Rev. Georgia Gaston (pictured on the homepage) is the former Pastor of Mt. Zion United Methodist Church. She has personally seen family members, congregants and friends go through the revolving door of the criminal justice system. She knows that the system is broken at the state level and wants to build power throughout Florida to fix it.
Problem: Nearly 10,000 youth were arrested in Florida last year that were eligible for a civil citation.
Findings: (all findings came from the Florida Department of Juvenile Justice)
- 61% of all arrests in the State of Florida are of minors (under 18).
- 53% of all youth arrests in the State of Florida were for misdemeanors.
- The budget for the Florida State Department of Corrections is now $2 billion. Less than 2% of that is used for educational programs.
- The budget for juvenile justice is $180 million and 80% of that goes to private businesses and groups that have contracts with the state.
- There is a state law that allows local officials to issue civil citations to first time nonviolent misdemeanor offenders instead of arresting them. However, several counties refuse to do this and most counties pick and choose what youth they want to benefit from this program. Most times, State Attorneys and Sheriffs are the biggest obstacles.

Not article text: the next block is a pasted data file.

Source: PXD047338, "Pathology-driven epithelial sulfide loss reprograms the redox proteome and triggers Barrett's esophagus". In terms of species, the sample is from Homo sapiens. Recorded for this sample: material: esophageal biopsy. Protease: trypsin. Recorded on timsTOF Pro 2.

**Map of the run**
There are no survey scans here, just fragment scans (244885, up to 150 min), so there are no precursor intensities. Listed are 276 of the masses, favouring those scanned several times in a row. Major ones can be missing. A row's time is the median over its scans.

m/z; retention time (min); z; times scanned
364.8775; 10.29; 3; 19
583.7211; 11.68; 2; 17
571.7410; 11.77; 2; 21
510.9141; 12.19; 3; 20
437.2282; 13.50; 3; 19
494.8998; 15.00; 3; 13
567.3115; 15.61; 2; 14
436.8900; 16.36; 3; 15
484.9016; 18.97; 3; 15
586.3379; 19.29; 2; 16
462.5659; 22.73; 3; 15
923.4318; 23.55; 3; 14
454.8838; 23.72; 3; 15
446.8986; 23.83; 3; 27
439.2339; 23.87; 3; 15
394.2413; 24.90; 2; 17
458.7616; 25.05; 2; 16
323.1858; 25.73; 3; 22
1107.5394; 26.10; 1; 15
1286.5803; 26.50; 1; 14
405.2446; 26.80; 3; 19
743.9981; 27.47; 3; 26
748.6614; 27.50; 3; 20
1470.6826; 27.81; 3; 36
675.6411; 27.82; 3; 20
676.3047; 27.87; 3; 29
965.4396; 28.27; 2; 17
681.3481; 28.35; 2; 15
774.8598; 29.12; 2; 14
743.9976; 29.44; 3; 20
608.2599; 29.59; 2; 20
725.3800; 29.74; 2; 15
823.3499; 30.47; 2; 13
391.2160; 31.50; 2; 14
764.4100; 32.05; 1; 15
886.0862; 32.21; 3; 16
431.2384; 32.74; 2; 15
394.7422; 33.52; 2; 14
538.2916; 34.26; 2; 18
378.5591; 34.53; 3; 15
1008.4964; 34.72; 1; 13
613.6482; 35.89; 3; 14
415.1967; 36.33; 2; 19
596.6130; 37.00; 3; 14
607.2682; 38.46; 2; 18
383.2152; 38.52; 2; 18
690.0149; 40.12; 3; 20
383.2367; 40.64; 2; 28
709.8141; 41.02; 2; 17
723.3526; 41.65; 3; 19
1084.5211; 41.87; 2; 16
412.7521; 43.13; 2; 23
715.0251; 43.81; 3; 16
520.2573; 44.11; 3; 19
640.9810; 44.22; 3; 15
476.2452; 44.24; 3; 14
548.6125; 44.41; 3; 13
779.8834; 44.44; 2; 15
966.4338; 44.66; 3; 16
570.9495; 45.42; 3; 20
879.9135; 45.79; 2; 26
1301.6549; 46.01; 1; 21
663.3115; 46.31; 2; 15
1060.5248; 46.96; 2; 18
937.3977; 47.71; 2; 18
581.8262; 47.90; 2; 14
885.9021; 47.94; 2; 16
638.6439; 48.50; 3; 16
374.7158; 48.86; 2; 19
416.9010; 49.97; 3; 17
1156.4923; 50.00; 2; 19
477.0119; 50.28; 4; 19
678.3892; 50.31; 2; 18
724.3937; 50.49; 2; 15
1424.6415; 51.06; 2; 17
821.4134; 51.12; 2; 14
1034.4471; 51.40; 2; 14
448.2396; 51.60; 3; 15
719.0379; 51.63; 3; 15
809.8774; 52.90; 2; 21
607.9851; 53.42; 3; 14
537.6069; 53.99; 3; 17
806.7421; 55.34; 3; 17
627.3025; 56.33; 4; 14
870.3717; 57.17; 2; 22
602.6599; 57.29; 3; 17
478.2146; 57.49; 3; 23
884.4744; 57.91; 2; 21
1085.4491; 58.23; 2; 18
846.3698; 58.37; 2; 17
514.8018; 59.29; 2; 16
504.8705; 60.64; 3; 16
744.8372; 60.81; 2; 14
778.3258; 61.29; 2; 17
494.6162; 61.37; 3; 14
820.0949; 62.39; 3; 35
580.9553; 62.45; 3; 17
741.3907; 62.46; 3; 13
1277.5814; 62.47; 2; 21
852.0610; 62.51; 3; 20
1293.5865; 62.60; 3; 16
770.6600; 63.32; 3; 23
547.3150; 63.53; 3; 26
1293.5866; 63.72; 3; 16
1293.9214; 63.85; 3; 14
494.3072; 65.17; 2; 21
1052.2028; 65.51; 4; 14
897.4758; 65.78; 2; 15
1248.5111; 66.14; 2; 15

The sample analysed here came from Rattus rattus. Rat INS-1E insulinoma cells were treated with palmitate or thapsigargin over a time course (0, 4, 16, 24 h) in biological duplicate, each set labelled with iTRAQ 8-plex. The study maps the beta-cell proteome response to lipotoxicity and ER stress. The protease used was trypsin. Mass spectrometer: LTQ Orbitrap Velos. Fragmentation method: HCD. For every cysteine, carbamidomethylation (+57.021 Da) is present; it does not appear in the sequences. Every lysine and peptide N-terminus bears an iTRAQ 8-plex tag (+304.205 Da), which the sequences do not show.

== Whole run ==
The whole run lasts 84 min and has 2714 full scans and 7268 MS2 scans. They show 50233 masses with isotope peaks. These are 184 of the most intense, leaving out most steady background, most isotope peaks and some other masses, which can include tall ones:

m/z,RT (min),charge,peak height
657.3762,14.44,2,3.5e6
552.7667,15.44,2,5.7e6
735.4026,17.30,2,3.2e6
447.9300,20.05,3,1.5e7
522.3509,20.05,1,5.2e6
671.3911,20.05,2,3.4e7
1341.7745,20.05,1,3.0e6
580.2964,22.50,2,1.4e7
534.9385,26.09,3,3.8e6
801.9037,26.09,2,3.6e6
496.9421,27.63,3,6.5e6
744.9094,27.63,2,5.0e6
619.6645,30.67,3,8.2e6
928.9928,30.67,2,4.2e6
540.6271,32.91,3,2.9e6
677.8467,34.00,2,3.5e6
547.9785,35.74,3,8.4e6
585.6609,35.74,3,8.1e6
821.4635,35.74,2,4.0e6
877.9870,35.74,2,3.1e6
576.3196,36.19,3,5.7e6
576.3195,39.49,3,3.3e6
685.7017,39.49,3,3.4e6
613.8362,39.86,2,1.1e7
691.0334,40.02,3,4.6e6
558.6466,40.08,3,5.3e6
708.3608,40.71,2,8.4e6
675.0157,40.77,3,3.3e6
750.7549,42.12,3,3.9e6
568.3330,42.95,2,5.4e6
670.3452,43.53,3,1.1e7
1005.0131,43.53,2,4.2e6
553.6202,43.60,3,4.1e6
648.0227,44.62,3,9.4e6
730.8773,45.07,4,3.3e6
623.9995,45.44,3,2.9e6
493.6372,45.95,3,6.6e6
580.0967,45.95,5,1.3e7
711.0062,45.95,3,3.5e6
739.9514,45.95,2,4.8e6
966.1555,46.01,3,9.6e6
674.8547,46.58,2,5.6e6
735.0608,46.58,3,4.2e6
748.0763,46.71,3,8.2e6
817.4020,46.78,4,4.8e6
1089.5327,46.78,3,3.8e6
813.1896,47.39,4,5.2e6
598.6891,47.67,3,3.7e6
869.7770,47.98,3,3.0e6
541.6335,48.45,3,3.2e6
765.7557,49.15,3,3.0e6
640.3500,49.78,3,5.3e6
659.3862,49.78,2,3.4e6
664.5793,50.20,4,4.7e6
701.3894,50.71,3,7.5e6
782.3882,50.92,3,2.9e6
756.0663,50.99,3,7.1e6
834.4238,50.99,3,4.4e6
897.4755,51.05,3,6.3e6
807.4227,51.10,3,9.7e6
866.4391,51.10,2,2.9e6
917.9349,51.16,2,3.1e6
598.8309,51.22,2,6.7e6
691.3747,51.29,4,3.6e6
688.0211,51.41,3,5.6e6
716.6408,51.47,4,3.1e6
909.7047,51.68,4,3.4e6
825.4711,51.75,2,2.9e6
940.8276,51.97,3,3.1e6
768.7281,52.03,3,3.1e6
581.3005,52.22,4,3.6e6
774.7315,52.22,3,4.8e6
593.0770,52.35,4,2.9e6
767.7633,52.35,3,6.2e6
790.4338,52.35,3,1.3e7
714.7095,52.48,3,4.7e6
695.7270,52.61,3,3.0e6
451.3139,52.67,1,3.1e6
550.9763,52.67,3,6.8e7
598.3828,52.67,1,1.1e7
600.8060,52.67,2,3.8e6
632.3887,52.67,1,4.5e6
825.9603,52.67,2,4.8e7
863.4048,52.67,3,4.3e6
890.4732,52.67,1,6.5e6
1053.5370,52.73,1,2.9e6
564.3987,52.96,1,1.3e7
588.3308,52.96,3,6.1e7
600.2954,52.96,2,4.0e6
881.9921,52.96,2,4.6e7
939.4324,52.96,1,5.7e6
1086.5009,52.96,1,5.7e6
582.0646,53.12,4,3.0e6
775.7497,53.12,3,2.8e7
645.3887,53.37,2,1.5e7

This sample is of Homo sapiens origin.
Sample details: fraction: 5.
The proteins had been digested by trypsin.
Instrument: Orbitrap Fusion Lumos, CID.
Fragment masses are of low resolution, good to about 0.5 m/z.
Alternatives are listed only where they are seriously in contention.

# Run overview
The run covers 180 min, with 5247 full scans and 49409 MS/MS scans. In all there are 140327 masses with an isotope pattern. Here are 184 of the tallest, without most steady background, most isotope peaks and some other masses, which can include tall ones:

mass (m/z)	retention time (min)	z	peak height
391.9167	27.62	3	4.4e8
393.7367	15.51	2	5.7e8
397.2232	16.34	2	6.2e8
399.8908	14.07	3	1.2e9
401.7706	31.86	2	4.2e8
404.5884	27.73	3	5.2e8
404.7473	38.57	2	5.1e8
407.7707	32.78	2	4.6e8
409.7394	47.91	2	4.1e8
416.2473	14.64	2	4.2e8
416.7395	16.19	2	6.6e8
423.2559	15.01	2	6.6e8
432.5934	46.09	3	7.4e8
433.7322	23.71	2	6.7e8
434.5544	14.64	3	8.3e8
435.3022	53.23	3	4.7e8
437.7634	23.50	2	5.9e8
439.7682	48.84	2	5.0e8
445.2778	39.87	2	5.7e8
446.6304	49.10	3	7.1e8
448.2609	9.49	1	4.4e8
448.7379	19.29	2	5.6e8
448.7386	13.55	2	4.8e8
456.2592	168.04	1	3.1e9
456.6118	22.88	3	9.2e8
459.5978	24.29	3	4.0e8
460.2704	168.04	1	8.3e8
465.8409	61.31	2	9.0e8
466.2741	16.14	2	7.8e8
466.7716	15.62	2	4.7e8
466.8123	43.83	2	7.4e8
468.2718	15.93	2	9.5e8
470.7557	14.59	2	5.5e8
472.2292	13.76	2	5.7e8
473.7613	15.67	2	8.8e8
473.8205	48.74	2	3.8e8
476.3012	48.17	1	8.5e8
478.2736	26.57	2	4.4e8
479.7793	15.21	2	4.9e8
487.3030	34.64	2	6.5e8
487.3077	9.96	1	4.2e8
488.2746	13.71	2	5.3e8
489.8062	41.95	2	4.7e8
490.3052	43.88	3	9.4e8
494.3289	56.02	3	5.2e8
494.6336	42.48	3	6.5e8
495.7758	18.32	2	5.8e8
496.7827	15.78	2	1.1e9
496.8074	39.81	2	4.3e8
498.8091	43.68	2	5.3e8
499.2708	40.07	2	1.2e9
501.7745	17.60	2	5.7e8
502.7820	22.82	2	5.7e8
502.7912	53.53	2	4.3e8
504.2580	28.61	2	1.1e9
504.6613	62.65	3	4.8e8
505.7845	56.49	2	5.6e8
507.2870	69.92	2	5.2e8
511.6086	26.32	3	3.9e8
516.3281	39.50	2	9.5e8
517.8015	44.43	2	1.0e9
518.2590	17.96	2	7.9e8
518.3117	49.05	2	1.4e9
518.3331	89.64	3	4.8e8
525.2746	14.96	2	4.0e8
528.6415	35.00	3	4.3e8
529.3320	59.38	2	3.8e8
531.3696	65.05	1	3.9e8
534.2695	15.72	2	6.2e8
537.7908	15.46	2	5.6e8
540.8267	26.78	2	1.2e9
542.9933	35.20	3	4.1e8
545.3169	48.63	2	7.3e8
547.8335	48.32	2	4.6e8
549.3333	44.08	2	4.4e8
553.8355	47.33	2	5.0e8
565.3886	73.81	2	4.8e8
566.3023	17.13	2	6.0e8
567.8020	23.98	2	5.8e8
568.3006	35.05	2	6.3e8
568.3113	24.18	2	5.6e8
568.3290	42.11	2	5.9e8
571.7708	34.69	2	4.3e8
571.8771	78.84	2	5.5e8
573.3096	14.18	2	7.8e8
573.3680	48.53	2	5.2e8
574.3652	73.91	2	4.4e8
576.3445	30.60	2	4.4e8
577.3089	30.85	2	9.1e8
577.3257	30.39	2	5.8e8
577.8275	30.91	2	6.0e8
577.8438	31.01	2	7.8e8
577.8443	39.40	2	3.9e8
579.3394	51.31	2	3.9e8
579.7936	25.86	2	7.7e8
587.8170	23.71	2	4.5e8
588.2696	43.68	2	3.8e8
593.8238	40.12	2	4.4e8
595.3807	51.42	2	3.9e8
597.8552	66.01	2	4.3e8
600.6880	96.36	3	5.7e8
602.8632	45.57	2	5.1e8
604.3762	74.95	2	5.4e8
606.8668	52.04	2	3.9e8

Possible Solutions to Tackle
- Only 4% of youth that participate in Civil Citations reoffend. However, the State of Florida is not using the program across the board. Youth in Duval County are being arrested for the same offenses that youth in Miami are getting civil citations for. Again nearly 10,000 youth that were eligible for a civil citation were arrested last year. They were arrested and given lifelong records for crimes like stealing socks, throwing an orange or drinking underage. This is unacceptable.
- Two years ago, we got legislation passed that allows discretion for officers to issue civil citations for up to 3 offenses. This will allow youth to get into the program that were never given a chance the first time around.
- ICARE along with 9 other grassroots organizations across Florida got a bill filed that expands the program and ensures that it is implemented equitably across the state. This past legislative cycle, Rep. Ahern and Sen. Flores sponsored legislation to accomplish this. Although the bill passed on the Senate Floor and made it through all committees in the House, it never went for a vote on the House Floor. We are disappointed that the Florida House did not take leadership on this issue. But since we have taken this issue on, arrests for nonviolent misdemeanors have gone down by 40%. We are thankful for the leadership of Senator Gibson and Senator Bean who championed the bill in the Senate and Rep. Davis who championed it in the House.